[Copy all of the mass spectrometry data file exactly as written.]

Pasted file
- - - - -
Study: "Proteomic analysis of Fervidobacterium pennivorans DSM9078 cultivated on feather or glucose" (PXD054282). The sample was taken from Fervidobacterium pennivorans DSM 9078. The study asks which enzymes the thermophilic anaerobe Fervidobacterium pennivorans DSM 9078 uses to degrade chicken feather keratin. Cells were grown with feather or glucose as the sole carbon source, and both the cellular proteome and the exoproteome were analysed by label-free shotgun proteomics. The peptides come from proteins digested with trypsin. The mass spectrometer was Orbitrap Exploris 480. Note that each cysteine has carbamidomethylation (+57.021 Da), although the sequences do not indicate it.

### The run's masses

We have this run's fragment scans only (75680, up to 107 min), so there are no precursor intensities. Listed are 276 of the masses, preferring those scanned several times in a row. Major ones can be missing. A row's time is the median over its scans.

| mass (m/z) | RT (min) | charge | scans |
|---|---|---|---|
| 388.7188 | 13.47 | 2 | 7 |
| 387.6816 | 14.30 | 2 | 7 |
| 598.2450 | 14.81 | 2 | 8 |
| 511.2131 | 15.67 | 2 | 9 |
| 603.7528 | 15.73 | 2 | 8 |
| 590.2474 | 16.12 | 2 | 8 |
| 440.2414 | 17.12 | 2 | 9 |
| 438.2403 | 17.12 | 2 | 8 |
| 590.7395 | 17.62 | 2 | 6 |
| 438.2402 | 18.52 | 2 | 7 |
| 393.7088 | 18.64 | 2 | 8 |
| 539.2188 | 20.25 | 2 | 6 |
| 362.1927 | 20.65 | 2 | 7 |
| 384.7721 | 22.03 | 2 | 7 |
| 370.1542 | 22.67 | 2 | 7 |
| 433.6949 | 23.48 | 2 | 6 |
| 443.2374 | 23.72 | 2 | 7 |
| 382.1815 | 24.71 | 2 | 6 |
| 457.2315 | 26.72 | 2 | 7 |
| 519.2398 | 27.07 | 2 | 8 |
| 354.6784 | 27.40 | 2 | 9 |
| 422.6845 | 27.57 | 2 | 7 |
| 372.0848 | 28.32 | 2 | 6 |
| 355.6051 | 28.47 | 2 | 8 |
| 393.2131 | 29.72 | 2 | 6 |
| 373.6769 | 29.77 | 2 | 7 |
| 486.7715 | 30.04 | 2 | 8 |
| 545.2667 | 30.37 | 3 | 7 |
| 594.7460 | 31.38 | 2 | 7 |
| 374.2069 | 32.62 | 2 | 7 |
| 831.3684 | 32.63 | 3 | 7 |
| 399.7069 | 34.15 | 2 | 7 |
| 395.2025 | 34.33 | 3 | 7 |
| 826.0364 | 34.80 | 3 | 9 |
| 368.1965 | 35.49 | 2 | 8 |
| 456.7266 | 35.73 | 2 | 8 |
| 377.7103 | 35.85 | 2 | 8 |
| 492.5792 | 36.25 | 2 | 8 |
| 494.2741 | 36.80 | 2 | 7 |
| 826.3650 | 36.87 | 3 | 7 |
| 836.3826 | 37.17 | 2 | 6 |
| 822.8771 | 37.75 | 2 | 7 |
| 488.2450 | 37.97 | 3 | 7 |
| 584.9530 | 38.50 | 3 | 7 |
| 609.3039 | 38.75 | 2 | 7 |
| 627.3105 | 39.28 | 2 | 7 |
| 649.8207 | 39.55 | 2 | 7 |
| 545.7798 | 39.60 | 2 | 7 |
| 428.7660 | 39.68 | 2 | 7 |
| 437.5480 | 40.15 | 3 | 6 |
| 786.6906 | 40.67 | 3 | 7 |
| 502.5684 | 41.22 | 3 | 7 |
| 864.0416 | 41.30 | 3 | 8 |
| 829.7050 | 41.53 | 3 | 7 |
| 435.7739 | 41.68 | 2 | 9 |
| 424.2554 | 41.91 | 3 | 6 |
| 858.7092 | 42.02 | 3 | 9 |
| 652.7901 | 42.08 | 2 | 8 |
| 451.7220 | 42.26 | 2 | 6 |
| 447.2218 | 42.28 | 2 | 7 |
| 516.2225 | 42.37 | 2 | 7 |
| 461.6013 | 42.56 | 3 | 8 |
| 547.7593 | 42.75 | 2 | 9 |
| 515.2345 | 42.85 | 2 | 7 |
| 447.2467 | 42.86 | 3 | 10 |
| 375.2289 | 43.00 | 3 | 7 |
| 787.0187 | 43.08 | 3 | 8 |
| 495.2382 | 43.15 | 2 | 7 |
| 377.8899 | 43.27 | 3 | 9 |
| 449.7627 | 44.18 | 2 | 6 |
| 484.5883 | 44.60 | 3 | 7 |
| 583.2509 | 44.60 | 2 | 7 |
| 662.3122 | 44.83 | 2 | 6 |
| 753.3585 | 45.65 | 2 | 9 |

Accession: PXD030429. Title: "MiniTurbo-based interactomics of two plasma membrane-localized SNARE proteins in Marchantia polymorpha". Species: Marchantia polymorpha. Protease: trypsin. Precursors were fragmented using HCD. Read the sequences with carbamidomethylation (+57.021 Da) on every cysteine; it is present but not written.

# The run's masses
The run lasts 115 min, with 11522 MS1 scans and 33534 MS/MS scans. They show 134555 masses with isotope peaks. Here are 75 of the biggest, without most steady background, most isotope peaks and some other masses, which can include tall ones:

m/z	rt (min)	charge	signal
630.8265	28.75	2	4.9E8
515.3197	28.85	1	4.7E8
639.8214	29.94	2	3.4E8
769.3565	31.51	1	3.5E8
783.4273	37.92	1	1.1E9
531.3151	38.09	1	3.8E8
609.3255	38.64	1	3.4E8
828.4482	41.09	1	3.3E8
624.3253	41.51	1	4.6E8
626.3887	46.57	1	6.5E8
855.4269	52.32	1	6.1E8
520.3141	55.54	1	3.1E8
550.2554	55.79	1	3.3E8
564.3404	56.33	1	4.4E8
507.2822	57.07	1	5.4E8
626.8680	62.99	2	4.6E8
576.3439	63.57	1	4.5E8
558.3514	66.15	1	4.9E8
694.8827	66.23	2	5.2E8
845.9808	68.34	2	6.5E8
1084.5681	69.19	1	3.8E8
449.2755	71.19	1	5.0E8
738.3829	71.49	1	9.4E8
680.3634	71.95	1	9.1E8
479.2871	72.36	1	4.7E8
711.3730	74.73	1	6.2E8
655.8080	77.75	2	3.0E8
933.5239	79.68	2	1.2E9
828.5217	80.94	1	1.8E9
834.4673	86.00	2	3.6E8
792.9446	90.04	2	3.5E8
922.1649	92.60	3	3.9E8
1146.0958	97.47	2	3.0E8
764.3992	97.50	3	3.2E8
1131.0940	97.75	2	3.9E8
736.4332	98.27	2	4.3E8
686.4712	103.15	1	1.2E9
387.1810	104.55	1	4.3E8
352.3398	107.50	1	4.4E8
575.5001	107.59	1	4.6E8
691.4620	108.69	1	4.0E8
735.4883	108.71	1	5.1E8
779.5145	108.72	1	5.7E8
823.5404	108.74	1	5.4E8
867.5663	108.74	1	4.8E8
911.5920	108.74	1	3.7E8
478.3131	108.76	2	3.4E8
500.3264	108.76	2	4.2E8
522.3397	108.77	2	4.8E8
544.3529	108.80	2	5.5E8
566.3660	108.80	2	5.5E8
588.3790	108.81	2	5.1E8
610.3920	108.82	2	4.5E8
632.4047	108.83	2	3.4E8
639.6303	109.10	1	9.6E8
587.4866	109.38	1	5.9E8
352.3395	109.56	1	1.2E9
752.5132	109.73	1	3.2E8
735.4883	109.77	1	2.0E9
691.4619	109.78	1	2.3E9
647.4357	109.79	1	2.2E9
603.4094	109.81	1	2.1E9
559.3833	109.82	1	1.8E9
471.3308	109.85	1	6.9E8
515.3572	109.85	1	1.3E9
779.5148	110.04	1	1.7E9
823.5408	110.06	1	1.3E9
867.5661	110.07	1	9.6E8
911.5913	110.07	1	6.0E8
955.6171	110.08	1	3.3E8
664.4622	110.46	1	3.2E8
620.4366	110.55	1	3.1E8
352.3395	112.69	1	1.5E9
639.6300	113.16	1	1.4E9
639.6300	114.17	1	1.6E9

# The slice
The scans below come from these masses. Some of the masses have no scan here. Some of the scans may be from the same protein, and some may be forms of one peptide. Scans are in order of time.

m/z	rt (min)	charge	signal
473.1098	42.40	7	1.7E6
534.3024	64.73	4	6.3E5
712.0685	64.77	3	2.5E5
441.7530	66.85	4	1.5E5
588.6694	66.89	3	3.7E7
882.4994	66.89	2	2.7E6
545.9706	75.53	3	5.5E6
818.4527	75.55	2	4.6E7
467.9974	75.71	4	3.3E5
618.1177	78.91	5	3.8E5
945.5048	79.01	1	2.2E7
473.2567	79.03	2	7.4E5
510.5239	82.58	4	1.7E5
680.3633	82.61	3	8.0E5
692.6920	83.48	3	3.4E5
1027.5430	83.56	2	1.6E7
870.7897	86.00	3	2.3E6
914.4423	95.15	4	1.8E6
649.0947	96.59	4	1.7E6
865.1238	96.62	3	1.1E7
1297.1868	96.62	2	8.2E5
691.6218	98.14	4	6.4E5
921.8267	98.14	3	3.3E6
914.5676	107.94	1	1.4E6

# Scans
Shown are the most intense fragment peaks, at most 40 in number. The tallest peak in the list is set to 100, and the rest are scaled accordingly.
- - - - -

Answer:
Study: "Proteomic analysis of Fervidobacterium pennivorans DSM9078 cultivated on feather or glucose" (PXD054282). The sample was taken from Fervidobacterium pennivorans DSM 9078. The study asks which enzymes the thermophilic anaerobe Fervidobacterium pennivorans DSM 9078 uses to degrade chicken feather keratin. Cells were grown with feather or glucose as the sole carbon source, and both the cellular proteome and the exoproteome were analysed by label-free shotgun proteomics. The peptides come from proteins digested with trypsin. The mass spectrometer was Orbitrap Exploris 480. Note that each cysteine has carbamidomethylation (+57.021 Da), although the sequences do not indicate it.

### The run's masses

We have this run's fragment scans only (75680, up to 107 min), so there are no precursor intensities. Listed are 276 of the masses, preferring those scanned several times in a row. Major ones can be missing. A row's time is the median over its scans.

| mass (m/z) | RT (min) | charge | scans |
|---|---|---|---|
| 388.7188 | 13.47 | 2 | 7 |
| 387.6816 | 14.30 | 2 | 7 |
| 598.2450 | 14.81 | 2 | 8 |
| 511.2131 | 15.67 | 2 | 9 |
| 603.7528 | 15.73 | 2 | 8 |
| 590.2474 | 16.12 | 2 | 8 |
| 440.2414 | 17.12 | 2 | 9 |
| 438.2403 | 17.12 | 2 | 8 |
| 590.7395 | 17.62 | 2 | 6 |
| 438.2402 | 18.52 | 2 | 7 |
| 393.7088 | 18.64 | 2 | 8 |
| 539.2188 | 20.25 | 2 | 6 |
| 362.1927 | 20.65 | 2 | 7 |
| 384.7721 | 22.03 | 2 | 7 |
| 370.1542 | 22.67 | 2 | 7 |
| 433.6949 | 23.48 | 2 | 6 |
| 443.2374 | 23.72 | 2 | 7 |
| 382.1815 | 24.71 | 2 | 6 |
| 457.2315 | 26.72 | 2 | 7 |
| 519.2398 | 27.07 | 2 | 8 |
| 354.6784 | 27.40 | 2 | 9 |
| 422.6845 | 27.57 | 2 | 7 |
| 372.0848 | 28.32 | 2 | 6 |
| 355.6051 | 28.47 | 2 | 8 |
| 393.2131 | 29.72 | 2 | 6 |
| 373.6769 | 29.77 | 2 | 7 |
| 486.7715 | 30.04 | 2 | 8 |
| 545.2667 | 30.37 | 3 | 7 |
| 594.7460 | 31.38 | 2 | 7 |
| 374.2069 | 32.62 | 2 | 7 |
| 831.3684 | 32.63 | 3 | 7 |
| 399.7069 | 34.15 | 2 | 7 |
| 395.2025 | 34.33 | 3 | 7 |
| 826.0364 | 34.80 | 3 | 9 |
| 368.1965 | 35.49 | 2 | 8 |
| 456.7266 | 35.73 | 2 | 8 |
| 377.7103 | 35.85 | 2 | 8 |
| 492.5792 | 36.25 | 2 | 8 |
| 494.2741 | 36.80 | 2 | 7 |
| 826.3650 | 36.87 | 3 | 7 |
| 836.3826 | 37.17 | 2 | 6 |
| 822.8771 | 37.75 | 2 | 7 |
| 488.2450 | 37.97 | 3 | 7 |
| 584.9530 | 38.50 | 3 | 7 |
| 609.3039 | 38.75 | 2 | 7 |
| 627.3105 | 39.28 | 2 | 7 |
| 649.8207 | 39.55 | 2 | 7 |
| 545.7798 | 39.60 | 2 | 7 |
| 428.7660 | 39.68 | 2 | 7 |
| 437.5480 | 40.15 | 3 | 6 |
| 786.6906 | 40.67 | 3 | 7 |
| 502.5684 | 41.22 | 3 | 7 |
| 864.0416 | 41.30 | 3 | 8 |
| 829.7050 | 41.53 | 3 | 7 |
| 435.7739 | 41.68 | 2 | 9 |
| 424.2554 | 41.91 | 3 | 6 |
| 858.7092 | 42.02 | 3 | 9 |
| 652.7901 | 42.08 | 2 | 8 |
| 451.7220 | 42.26 | 2 | 6 |
| 447.2218 | 42.28 | 2 | 7 |
| 516.2225 | 42.37 | 2 | 7 |
| 461.6013 | 42.56 | 3 | 8 |
| 547.7593 | 42.75 | 2 | 9 |
| 515.2345 | 42.85 | 2 | 7 |
| 447.2467 | 42.86 | 3 | 10 |
| 375.2289 | 43.00 | 3 | 7 |
| 787.0187 | 43.08 | 3 | 8 |
| 495.2382 | 43.15 | 2 | 7 |
| 377.8899 | 43.27 | 3 | 9 |
| 449.7627 | 44.18 | 2 | 6 |
| 484.5883 | 44.60 | 3 | 7 |
| 583.2509 | 44.60 | 2 | 7 |
| 662.3122 | 44.83 | 2 | 6 |
| 753.3585 | 45.65 | 2 | 9 |

Accession: PXD030429. Title: "MiniTurbo-based interactomics of two plasma membrane-localized SNARE proteins in Marchantia polymorpha". Species: Marchantia polymorpha. Protease: trypsin. Precursors were fragmented using HCD. Read the sequences with carbamidomethylation (+57.021 Da) on every cysteine; it is present but not written.

# The run's masses
The run lasts 115 min, with 11522 MS1 scans and 33534 MS/MS scans. They show 134555 masses with isotope peaks. Here are 75 of the biggest, without most steady background, most isotope peaks and some other masses, which can include tall ones:

m/z	rt (min)	charge	signal
630.8265	28.75	2	4.9E8
515.3197	28.85	1	4.7E8
639.8214	29.94	2	3.4E8
769.3565	31.51	1	3.5E8
783.4273	37.92	1	1.1E9
531.3151	38.09	1	3.8E8
609.3255	38.64	1	3.4E8
828.4482	41.09	1	3.3E8
624.3253	41.51	1	4.6E8
626.3887	46.57	1	6.5E8
855.4269	52.32	1	6.1E8
520.3141	55.54	1	3.1E8
550.2554	55.79	1	3.3E8
564.3404	56.33	1	4.4E8
507.2822	57.07	1	5.4E8
626.8680	62.99	2	4.6E8
576.3439	63.57	1	4.5E8
558.3514	66.15	1	4.9E8
694.8827	66.23	2	5.2E8
845.9808	68.34	2	6.5E8
1084.5681	69.19	1	3.8E8
449.2755	71.19	1	5.0E8
738.3829	71.49	1	9.4E8
680.3634	71.95	1	9.1E8
479.2871	72.36	1	4.7E8
711.3730	74.73	1	6.2E8
655.8080	77.75	2	3.0E8
933.5239	79.68	2	1.2E9
828.5217	80.94	1	1.8E9
834.4673	86.00	2	3.6E8
792.9446	90.04	2	3.5E8
922.1649	92.60	3	3.9E8
1146.0958	97.47	2	3.0E8
764.3992	97.50	3	3.2E8
1131.0940	97.75	2	3.9E8
736.4332	98.27	2	4.3E8
686.4712	103.15	1	1.2E9
387.1810	104.55	1	4.3E8
352.3398	107.50	1	4.4E8
575.5001	107.59	1	4.6E8
691.4620	108.69	1	4.0E8
735.4883	108.71	1	5.1E8
779.5145	108.72	1	5.7E8
823.5404	108.74	1	5.4E8
867.5663	108.74	1	4.8E8
911.5920	108.74	1	3.7E8
478.3131	108.76	2	3.4E8
500.3264	108.76	2	4.2E8
522.3397	108.77	2	4.8E8
544.3529	108.80	2	5.5E8
566.3660	108.80	2	5.5E8
588.3790	108.81	2	5.1E8
610.3920	108.82	2	4.5E8
632.4047	108.83	2	3.4E8
639.6303	109.10	1	9.6E8
587.4866	109.38	1	5.9E8
352.3395	109.56	1	1.2E9
752.5132	109.73	1	3.2E8
735.4883	109.77	1	2.0E9
691.4619	109.78	1	2.3E9
647.4357	109.79	1	2.2E9
603.4094	109.81	1	2.1E9
559.3833	109.82	1	1.8E9
471.3308	109.85	1	6.9E8
515.3572	109.85	1	1.3E9
779.5148	110.04	1	1.7E9
823.5408	110.06	1	1.3E9
867.5661	110.07	1	9.6E8
911.5913	110.07	1	6.0E8
955.6171	110.08	1	3.3E8
664.4622	110.46	1	3.2E8
620.4366	110.55	1	3.1E8
352.3395	112.69	1	1.5E9
639.6300	113.16	1	1.4E9
639.6300	114.17	1	1.6E9

# The slice
The scans below come from these masses. Some of the masses have no scan here. Some of the scans may be from the same protein, and some may be forms of one peptide. Scans are in order of time.

m/z	rt (min)	charge	signal
473.1098	42.40	7	1.7E6
534.3024	64.73	4	6.3E5
712.0685	64.77	3	2.5E5
441.7530	66.85	4	1.5E5
588.6694	66.89	3	3.7E7
882.4994	66.89	2	2.7E6
545.9706	75.53	3	5.5E6
818.4527	75.55	2	4.6E7
467.9974	75.71	4	3.3E5
618.1177	78.91	5	3.8E5
945.5048	79.01	1	2.2E7
473.2567	79.03	2	7.4E5
510.5239	82.58	4	1.7E5
680.3633	82.61	3	8.0E5
692.6920	83.48	3	3.4E5
1027.5430	83.56	2	1.6E7
870.7897	86.00	3	2.3E6
914.4423	95.15	4	1.8E6
649.0947	96.59	4	1.7E6
865.1238	96.62	3	1.1E7
1297.1868	96.62	2	8.2E5
691.6218	98.14	4	6.4E5
921.8267	98.14	3	3.3E6
914.5676	107.94	1	1.4E6

# Scans
Shown are the most intense fragment peaks, at most 40 in number. The tallest peak in the list is set to 100, and the rest are scaled accordingly.